Start of the trail up Mt. Lassen
Wildflowers everywhere. And mobs? swarms? flocks? of butterflies, even up at 10,500'.
Pristine, icy Lake Helen far below. I touched the water there once on another trip and it felt colder than the snow from which it had melted. A swimming pool for a higher order of beings, perhaps.
Since this hat was the replacement for one that got stolen on an Amtrak to Salt Lake a few years ago, I was not about to risk it being blown away into the void. Chin strap - check.
There is always room at the top, if not solitude.
Near the crater at the top were a lot of these lumpy boulders that looked like they were warm when they landed, like great big cookies shot out of the oven (though the cookie-shooter is a hard to find optional feature on most kitchen ovens). To use the scientific terminology.
Mt. Shasta through the haze, over the rim of the Lassen crater. It looks like it's the only thing left in the world from this perspective.
The whole hike, including the pause at the top to send some text messages and update my Facebook status, took three hours. It's a steady climb up for 2.5 miles but not technical and all ages of people were moving up or down the trail. Sneaking off during the week sometime would likely offer more of a serene hiking experience, but on the other hand, one can't help but be glad that people are out showing their kids what the world looks like from the top of a mountain. And a volcano to boot.
"Beauty confronts us with the requirement that we place ourselves among...the redeemers, the leaders in the protection of life. Once you have seen the bush on fire, you are not going to get out of the assignment unless you close your eyes to the beauty.... [You] either have to close your eyes or go back to Egypt and set the people free." - Rev. Dr. Rebecca Parker, "Rising to the Challenge of Our Times"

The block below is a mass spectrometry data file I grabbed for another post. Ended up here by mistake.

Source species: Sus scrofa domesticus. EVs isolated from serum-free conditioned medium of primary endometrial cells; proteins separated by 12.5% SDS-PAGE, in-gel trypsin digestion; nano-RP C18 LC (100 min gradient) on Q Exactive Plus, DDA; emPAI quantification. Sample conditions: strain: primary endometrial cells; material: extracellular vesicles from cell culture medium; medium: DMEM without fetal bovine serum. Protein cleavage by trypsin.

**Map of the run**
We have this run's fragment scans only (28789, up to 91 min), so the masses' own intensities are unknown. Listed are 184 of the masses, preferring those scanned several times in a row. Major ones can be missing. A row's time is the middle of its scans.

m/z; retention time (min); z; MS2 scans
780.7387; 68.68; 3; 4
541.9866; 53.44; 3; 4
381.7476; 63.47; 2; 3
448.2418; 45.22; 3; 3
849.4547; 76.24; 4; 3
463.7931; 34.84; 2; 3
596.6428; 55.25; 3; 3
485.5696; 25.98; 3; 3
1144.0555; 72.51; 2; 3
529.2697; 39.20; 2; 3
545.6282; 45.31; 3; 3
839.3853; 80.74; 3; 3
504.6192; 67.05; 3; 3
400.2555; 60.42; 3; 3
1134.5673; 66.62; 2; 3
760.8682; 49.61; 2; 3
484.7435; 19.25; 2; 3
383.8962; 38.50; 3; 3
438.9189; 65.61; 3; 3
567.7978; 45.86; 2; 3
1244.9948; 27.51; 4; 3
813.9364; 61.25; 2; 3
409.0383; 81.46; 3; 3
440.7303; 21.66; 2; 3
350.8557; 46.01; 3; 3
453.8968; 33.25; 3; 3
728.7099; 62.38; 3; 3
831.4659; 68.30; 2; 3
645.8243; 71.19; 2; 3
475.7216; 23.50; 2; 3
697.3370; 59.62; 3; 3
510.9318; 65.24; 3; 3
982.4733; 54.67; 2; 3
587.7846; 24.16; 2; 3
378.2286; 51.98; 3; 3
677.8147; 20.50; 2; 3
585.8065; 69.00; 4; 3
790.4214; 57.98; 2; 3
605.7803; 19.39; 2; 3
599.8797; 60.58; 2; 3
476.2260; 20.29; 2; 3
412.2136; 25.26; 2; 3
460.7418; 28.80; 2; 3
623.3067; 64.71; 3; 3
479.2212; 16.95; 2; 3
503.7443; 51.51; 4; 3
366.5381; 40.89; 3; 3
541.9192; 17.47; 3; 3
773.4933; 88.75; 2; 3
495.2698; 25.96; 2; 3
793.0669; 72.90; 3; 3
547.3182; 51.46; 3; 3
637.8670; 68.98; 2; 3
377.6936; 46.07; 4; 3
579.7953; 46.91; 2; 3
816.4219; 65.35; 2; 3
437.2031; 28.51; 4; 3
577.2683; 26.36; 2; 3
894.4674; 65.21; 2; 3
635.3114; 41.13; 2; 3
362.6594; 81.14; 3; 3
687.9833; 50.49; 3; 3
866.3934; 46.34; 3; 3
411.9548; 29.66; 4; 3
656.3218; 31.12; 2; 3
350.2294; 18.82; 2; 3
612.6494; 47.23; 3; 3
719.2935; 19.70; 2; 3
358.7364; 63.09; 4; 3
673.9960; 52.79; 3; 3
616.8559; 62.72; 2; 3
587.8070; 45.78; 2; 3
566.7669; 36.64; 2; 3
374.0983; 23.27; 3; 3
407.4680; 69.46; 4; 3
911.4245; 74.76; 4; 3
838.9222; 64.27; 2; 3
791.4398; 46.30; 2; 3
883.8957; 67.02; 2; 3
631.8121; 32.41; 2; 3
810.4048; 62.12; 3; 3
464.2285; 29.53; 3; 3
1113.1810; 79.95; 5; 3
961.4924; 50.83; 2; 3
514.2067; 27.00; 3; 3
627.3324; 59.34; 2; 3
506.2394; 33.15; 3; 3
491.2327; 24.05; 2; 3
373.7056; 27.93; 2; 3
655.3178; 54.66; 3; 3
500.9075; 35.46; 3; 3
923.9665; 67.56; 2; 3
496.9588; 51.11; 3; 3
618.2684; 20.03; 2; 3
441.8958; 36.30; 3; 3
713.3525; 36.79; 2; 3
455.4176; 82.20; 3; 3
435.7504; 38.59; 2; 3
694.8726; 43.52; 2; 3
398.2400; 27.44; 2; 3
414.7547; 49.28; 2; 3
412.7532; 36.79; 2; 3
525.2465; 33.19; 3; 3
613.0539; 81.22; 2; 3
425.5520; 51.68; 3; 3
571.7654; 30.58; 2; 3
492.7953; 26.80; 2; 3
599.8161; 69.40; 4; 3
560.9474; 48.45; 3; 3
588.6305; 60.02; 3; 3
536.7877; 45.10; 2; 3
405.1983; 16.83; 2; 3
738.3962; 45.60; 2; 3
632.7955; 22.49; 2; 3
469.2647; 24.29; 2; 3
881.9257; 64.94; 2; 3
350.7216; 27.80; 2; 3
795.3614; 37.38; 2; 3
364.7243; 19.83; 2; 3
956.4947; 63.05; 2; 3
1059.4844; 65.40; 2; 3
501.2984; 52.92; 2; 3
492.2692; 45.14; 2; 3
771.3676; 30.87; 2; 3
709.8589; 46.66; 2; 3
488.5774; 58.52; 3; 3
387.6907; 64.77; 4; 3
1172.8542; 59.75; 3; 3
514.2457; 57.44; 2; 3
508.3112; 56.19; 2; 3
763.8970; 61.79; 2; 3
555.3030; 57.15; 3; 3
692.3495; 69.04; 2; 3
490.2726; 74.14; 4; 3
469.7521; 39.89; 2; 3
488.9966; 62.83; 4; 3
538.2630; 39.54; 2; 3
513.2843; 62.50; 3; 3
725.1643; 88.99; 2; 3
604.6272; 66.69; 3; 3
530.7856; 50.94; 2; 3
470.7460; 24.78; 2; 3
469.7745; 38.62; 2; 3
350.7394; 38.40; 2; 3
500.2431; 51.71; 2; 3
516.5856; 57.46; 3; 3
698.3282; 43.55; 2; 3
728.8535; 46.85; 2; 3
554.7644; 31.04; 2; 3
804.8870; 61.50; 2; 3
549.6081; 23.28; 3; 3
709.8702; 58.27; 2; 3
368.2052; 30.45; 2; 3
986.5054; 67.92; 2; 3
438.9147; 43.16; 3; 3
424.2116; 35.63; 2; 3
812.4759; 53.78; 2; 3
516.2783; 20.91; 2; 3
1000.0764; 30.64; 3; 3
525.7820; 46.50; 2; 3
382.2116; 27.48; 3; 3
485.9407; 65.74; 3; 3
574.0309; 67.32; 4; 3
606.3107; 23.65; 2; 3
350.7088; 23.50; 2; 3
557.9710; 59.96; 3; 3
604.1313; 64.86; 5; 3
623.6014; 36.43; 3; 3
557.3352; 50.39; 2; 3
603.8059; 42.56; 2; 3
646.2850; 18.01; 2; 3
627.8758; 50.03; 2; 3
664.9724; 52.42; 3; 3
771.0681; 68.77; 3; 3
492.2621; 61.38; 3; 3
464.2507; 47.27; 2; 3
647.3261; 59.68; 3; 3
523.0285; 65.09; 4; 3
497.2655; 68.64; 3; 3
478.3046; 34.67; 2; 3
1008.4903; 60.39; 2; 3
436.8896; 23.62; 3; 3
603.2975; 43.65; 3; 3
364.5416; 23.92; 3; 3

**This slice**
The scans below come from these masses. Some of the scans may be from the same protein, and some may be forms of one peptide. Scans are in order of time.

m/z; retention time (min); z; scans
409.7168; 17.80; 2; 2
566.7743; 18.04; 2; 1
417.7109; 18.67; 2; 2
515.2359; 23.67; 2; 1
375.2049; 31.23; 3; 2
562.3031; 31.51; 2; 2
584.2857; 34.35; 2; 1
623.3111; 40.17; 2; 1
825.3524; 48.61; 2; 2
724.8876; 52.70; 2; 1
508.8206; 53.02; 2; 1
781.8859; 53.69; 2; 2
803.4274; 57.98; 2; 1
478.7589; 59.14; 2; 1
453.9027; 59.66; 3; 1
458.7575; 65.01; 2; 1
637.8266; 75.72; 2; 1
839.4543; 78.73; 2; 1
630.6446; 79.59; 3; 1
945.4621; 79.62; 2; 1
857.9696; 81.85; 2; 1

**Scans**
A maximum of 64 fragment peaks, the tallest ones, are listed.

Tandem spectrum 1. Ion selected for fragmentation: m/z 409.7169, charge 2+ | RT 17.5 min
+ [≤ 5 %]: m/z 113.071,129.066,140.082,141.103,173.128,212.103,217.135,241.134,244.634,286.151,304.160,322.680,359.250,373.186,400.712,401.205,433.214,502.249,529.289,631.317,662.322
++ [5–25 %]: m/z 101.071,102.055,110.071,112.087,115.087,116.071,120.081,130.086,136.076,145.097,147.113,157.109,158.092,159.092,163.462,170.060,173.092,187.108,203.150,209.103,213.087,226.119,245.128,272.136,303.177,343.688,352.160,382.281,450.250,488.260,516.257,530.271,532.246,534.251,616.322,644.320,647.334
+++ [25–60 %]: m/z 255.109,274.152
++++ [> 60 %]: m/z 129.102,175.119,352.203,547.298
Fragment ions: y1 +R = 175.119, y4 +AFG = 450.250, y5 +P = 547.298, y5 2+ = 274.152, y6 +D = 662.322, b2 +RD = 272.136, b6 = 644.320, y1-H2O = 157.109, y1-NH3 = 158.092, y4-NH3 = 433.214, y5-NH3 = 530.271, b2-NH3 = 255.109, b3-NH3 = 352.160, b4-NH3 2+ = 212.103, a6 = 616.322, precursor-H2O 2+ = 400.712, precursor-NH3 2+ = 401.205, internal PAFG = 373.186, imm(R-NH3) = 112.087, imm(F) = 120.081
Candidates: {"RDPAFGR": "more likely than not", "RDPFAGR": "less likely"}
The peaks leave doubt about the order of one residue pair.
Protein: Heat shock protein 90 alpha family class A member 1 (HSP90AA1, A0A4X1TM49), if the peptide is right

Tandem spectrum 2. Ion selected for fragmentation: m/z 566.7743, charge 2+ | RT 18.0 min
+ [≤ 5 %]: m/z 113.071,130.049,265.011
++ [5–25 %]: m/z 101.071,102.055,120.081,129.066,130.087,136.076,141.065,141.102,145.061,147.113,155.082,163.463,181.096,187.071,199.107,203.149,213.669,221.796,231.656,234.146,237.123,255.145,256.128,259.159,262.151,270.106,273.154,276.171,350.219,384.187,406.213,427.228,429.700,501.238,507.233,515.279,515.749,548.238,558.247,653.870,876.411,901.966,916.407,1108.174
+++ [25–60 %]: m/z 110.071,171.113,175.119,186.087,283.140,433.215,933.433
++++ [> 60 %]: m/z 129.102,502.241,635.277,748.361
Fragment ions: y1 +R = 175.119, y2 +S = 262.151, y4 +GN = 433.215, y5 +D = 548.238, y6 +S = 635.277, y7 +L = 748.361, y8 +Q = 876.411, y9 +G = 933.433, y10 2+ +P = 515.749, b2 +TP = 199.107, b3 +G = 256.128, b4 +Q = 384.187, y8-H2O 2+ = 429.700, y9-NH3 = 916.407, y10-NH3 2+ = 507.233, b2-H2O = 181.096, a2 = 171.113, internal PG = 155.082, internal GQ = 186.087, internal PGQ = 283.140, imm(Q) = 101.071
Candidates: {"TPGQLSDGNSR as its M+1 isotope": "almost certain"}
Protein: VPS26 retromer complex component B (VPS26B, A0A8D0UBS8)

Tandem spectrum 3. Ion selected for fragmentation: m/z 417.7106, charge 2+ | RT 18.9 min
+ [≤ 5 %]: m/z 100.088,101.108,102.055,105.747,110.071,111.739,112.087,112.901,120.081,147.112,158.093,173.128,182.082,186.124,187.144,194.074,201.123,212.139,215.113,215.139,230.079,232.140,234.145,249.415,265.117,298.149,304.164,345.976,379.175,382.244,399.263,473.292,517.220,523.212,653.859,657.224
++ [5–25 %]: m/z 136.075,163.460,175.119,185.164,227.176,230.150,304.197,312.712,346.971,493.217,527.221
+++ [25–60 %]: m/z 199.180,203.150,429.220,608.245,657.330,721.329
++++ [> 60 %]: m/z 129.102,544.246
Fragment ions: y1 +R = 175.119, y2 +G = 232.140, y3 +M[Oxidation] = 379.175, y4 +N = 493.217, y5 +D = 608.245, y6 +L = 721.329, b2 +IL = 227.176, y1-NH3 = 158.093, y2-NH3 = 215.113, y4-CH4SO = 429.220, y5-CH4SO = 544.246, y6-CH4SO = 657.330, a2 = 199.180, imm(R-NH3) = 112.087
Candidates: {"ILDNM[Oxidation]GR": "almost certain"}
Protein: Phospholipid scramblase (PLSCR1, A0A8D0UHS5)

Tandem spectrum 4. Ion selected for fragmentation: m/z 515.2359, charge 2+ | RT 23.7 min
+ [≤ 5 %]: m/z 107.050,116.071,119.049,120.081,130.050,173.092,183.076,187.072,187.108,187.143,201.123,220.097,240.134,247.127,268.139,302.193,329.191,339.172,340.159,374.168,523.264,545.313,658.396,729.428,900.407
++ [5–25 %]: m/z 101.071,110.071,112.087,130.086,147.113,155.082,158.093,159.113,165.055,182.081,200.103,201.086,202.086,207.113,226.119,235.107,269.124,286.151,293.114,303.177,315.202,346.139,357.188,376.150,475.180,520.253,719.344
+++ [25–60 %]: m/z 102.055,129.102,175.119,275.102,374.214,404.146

Sunday, July 12, 2009
After about 20 years of playing the guitar without really knowing what notes were in the C or G or Dm7 or F# chords I was playing, as all along I've been playing by ear and using chord charts and reading tabs, I am at last learning to read standard notation for guitar. It's really not too hard so far to pick it up because I can read music, just never learned how to translate notes on a staff to places on guitar strings. I don't know why it took so long to get around to it. A client who plays classical guitar loaned me an old copy of "Mel Bay's Modern Guitar Method Grade 1" to get started and also recommended the "Carcassi Guitar Method" published by Carl Fischer, which I just ordered on Amazon. The latter looks like something that could take awhile to grow into. Meanwhile I can work on When the Saints Go Marchin' In and Aura Lee and 'From this val-ley you say you are lea-ving...'
Saturday, July 04, 2009
I've been doing more thinking about riding than actually riding lately, though hoping that between the Tour de France (Go Levi!!) and what I hope will be a series of awesome photo-rich recaps of this year's NCAC (no pressure, Heather), I'll get motivated again. Highly recommend having a look at Heather's recap of Day 1 here or with the link over the sidebar...maybe you'll get motivated too.